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  • BHC Team

As Mumbai's pavements breathe the heaviness of over 11 million footsteps, it's often easy to forget the wonder-women who bring the 'city of dreams to life'. Here are 10 things you need to know, that nobody told you, if you're a woman living in Mumbai.

1. Female Taxi Services
We've tried the popular cab companies Uber and Ola, but after recent news reports regarding the alleged sexual assaults perpetrated by their drivers, it is only natural to think twice before you request a cab. Alternatively, companies like Viira Cabs and Priyadarshini Taxi have intiated taxi services operated by women, for women. They promise safety and convenience as you ride through the city. Though not as popular as their competitors, they also create a positive social impact by training female drivers and help them gain financial independence.

2. Bharatiya Malliya Bank Loans
Being a woman entrepreneur is hard, especially when industries are still inevitably male-dominated - not everyone can pull off the infamous Clinton pantsuit at board meetings. However, female entrepreneurs looking to establish or expand their businesses should learn about Bharatiya Malliya Bank's women-centric loans. The institution offers micro-credit loans to women in order to alleviate the stresses and difficulties associated with being a woman in enterprise, "helping [you] unleash [your] potential" through not only financing capital, but also through affiliations with NGOs and Micro-Finance Institutions. With their support, you know you're one step closer to being your very own #GirlBoss!

3. TREAD Scheme
The Ministry of Micro, Small, and Medium Enterprises also recognises that Indian women "have been among the most disadvantaged and oppressed section of our country with regard to access to and control over resources" - which is why they've initiated the Trade Related Entrepreneurship Assistance and Development Scheme for Women. The program provides aid in the form of grants, loans, training, and counselling (among other things), and helps women kick-start and grow as entrepreneurs.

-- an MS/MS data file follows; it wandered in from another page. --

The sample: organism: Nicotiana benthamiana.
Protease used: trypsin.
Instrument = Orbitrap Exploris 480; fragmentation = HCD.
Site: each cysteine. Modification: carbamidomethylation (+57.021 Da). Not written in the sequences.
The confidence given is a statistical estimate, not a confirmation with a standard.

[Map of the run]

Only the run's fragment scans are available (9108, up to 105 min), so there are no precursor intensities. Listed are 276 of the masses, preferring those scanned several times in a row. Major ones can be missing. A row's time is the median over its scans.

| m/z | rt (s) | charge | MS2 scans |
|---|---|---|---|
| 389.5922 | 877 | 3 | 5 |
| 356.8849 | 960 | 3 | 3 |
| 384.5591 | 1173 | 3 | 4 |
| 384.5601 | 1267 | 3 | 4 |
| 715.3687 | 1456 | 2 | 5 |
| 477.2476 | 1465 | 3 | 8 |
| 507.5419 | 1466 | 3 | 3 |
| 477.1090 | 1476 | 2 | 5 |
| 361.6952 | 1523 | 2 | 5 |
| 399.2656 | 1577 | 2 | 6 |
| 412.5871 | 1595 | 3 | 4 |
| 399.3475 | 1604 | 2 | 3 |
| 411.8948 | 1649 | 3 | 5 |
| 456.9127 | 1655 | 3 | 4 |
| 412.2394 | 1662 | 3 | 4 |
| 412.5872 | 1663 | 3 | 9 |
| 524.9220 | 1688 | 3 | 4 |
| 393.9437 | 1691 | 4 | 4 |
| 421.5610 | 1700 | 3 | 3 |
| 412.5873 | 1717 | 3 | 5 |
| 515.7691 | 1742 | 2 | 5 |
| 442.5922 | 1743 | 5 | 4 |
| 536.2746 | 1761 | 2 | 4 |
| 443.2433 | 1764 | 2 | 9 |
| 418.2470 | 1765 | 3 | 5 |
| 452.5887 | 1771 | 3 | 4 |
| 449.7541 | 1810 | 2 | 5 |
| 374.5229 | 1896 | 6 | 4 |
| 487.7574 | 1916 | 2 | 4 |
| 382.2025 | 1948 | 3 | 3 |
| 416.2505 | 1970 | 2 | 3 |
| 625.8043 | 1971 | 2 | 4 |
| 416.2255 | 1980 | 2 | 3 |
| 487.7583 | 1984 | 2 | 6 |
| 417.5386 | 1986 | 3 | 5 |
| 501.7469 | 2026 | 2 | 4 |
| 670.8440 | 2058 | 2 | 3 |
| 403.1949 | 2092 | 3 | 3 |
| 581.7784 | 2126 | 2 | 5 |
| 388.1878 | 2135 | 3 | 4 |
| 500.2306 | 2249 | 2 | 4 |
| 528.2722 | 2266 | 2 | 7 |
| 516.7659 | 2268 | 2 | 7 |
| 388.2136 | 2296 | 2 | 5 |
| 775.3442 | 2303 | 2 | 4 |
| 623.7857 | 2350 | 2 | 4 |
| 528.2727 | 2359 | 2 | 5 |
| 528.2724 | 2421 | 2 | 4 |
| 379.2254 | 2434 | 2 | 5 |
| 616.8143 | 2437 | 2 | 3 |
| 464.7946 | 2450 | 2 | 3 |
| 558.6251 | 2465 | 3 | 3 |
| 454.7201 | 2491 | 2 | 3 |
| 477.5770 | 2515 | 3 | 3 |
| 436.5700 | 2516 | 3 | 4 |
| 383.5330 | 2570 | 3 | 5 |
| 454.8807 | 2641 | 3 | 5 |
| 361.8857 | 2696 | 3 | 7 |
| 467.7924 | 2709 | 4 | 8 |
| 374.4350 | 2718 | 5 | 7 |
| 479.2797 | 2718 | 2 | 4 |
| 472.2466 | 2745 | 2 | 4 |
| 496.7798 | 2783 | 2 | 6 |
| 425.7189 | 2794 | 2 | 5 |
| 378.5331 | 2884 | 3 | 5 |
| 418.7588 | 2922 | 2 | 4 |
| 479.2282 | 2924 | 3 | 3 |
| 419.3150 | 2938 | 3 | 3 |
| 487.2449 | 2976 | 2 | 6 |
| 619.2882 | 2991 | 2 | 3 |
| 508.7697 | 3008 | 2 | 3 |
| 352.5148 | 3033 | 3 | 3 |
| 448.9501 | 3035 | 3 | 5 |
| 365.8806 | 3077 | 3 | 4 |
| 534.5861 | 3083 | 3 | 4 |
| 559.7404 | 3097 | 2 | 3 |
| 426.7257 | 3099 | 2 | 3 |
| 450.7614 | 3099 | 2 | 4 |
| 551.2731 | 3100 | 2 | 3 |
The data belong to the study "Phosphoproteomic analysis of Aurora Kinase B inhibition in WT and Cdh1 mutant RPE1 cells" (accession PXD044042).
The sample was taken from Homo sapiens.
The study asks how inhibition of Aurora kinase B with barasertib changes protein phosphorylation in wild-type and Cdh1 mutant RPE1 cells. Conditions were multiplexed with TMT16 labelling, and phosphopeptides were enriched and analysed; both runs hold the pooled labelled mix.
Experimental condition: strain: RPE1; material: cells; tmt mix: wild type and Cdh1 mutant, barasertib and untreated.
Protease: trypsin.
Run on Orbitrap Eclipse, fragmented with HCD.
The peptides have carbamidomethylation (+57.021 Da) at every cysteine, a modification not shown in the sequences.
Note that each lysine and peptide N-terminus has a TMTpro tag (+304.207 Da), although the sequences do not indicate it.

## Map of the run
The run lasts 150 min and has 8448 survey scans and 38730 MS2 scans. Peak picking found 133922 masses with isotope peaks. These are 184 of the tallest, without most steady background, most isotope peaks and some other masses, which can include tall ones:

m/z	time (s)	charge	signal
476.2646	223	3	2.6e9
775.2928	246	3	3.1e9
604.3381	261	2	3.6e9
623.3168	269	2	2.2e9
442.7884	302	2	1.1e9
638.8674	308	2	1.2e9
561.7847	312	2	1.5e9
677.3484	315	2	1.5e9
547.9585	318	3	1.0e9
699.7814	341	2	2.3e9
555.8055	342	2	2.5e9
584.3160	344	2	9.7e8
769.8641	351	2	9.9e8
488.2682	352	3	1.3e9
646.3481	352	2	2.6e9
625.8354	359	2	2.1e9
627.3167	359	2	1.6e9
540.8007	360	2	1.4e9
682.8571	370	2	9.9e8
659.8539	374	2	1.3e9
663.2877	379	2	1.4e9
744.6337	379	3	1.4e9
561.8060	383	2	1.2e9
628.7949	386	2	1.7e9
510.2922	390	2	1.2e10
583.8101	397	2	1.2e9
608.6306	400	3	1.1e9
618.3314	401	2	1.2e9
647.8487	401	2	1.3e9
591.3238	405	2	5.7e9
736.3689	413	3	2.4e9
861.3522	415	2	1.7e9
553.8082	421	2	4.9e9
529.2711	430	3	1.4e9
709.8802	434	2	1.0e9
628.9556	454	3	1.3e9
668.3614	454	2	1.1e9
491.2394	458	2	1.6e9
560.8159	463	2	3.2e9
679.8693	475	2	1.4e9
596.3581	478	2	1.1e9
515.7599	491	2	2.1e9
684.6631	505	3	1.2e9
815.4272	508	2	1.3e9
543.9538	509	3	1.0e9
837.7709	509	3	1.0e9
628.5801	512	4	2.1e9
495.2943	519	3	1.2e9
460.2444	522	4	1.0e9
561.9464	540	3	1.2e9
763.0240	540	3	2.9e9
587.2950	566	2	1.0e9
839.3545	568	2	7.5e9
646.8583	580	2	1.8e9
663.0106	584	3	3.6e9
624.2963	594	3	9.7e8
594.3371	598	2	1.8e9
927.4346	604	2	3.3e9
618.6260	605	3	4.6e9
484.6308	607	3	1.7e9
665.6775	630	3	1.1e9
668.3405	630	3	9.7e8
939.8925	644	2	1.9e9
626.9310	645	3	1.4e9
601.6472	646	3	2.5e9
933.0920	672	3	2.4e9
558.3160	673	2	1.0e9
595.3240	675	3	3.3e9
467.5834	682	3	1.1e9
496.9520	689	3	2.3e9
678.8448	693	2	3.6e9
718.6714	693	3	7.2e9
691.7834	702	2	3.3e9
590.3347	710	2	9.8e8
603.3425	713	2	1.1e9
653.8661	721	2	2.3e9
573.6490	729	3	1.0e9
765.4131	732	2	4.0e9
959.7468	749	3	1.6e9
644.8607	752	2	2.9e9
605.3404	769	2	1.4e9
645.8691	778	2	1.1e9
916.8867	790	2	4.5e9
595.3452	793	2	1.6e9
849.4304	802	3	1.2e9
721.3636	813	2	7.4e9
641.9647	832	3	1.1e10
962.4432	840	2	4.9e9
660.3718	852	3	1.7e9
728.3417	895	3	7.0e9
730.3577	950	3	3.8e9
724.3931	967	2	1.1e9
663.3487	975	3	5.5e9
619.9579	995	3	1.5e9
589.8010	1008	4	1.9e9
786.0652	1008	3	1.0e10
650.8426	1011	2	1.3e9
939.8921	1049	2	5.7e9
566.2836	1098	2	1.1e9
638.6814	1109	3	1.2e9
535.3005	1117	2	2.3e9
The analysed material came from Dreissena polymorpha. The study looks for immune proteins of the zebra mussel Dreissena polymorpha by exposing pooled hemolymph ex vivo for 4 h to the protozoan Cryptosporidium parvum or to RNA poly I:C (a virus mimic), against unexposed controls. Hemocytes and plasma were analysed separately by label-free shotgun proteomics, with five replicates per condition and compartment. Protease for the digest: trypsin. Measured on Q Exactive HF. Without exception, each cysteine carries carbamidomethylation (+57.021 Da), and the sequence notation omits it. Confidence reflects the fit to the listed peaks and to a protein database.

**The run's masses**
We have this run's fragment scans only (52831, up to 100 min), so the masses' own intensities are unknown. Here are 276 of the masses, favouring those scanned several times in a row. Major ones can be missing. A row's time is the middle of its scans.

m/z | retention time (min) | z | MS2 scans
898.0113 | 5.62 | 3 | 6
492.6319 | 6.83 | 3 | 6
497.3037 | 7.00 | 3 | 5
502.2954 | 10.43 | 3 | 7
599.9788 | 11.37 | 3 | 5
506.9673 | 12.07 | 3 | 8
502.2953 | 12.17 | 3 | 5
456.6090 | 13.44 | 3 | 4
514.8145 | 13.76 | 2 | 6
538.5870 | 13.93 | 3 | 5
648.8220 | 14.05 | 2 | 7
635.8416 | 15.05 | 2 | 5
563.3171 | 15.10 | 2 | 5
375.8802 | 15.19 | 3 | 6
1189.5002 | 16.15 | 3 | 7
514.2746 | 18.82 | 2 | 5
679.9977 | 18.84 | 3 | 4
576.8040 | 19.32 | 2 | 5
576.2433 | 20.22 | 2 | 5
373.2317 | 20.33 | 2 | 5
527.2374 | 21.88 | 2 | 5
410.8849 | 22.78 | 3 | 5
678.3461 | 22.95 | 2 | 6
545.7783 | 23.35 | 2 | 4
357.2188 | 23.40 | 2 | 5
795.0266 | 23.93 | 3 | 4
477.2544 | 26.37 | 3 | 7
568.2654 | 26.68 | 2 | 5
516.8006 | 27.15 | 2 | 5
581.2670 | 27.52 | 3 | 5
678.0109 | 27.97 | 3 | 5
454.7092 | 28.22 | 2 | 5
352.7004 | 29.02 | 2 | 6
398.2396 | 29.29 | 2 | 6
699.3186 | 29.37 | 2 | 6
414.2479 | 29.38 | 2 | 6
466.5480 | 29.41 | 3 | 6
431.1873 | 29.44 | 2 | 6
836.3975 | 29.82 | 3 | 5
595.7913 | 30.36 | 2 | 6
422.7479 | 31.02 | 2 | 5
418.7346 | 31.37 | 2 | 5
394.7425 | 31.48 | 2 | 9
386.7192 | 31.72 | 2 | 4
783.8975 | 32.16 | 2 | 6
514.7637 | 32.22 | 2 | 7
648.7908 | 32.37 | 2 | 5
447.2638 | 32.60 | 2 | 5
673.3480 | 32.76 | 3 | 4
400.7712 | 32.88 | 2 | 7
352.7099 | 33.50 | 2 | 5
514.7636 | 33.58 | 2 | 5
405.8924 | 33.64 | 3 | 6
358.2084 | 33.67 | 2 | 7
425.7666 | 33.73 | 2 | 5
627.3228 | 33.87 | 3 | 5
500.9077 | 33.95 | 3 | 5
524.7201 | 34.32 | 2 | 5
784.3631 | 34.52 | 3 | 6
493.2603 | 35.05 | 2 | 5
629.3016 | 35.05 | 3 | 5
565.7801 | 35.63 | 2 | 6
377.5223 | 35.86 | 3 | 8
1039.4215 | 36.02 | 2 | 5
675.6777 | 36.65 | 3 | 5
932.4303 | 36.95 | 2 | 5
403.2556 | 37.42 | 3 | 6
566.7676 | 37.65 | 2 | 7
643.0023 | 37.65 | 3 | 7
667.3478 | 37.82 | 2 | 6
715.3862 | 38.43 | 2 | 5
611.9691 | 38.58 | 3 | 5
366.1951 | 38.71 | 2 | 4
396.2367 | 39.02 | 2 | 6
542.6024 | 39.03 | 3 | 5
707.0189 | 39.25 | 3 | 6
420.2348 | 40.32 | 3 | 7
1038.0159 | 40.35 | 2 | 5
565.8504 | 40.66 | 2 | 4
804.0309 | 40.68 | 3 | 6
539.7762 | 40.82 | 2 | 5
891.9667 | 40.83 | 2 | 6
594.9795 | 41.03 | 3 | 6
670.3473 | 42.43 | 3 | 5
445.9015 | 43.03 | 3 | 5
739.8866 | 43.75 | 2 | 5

4. Mumbai Police's Safety App If you are still to crawl through the Mumbai Police's Twitter feed, then you're missing out on some serious laughs. You'd also be overlooking the dedication the city's great men in brown have for women's safety; they're always looking for innovative ways to ensure our women feel secure and protected, and their new app does exactly that! Named Pratisaad, the app allows users to press an "Emergency" icon to alert on-duty policemen along with a senior inspector at the nearest police station when in danger.

5. Hotlines
Don't worry if you aren't connected to data, there are a plethora of hotline numbers that you probably haven't heard of, if you ever feel unsafe. Save the numbers of the list below to make sure you're always prepared.
* Mumbai Police:103
* Women in distress:1091
* BEST Bus Harrassment:1800227550

6. All-Female Shows
There is no doubt that Mumbai's arts and culture scene, is its heartbeat. The city's spirit comes to life when the curtains open on its beautiful plays and the drums start banging at its music festivals, so it is not surprising that our talented women want in on the action. Enjoy some of the best all-female productions in the city - whether it is the satirical Vagina Monologues, the emotional Hum Paanch, or the classical Women of Rhythm, which features some of the first and finest female classical musicians in India.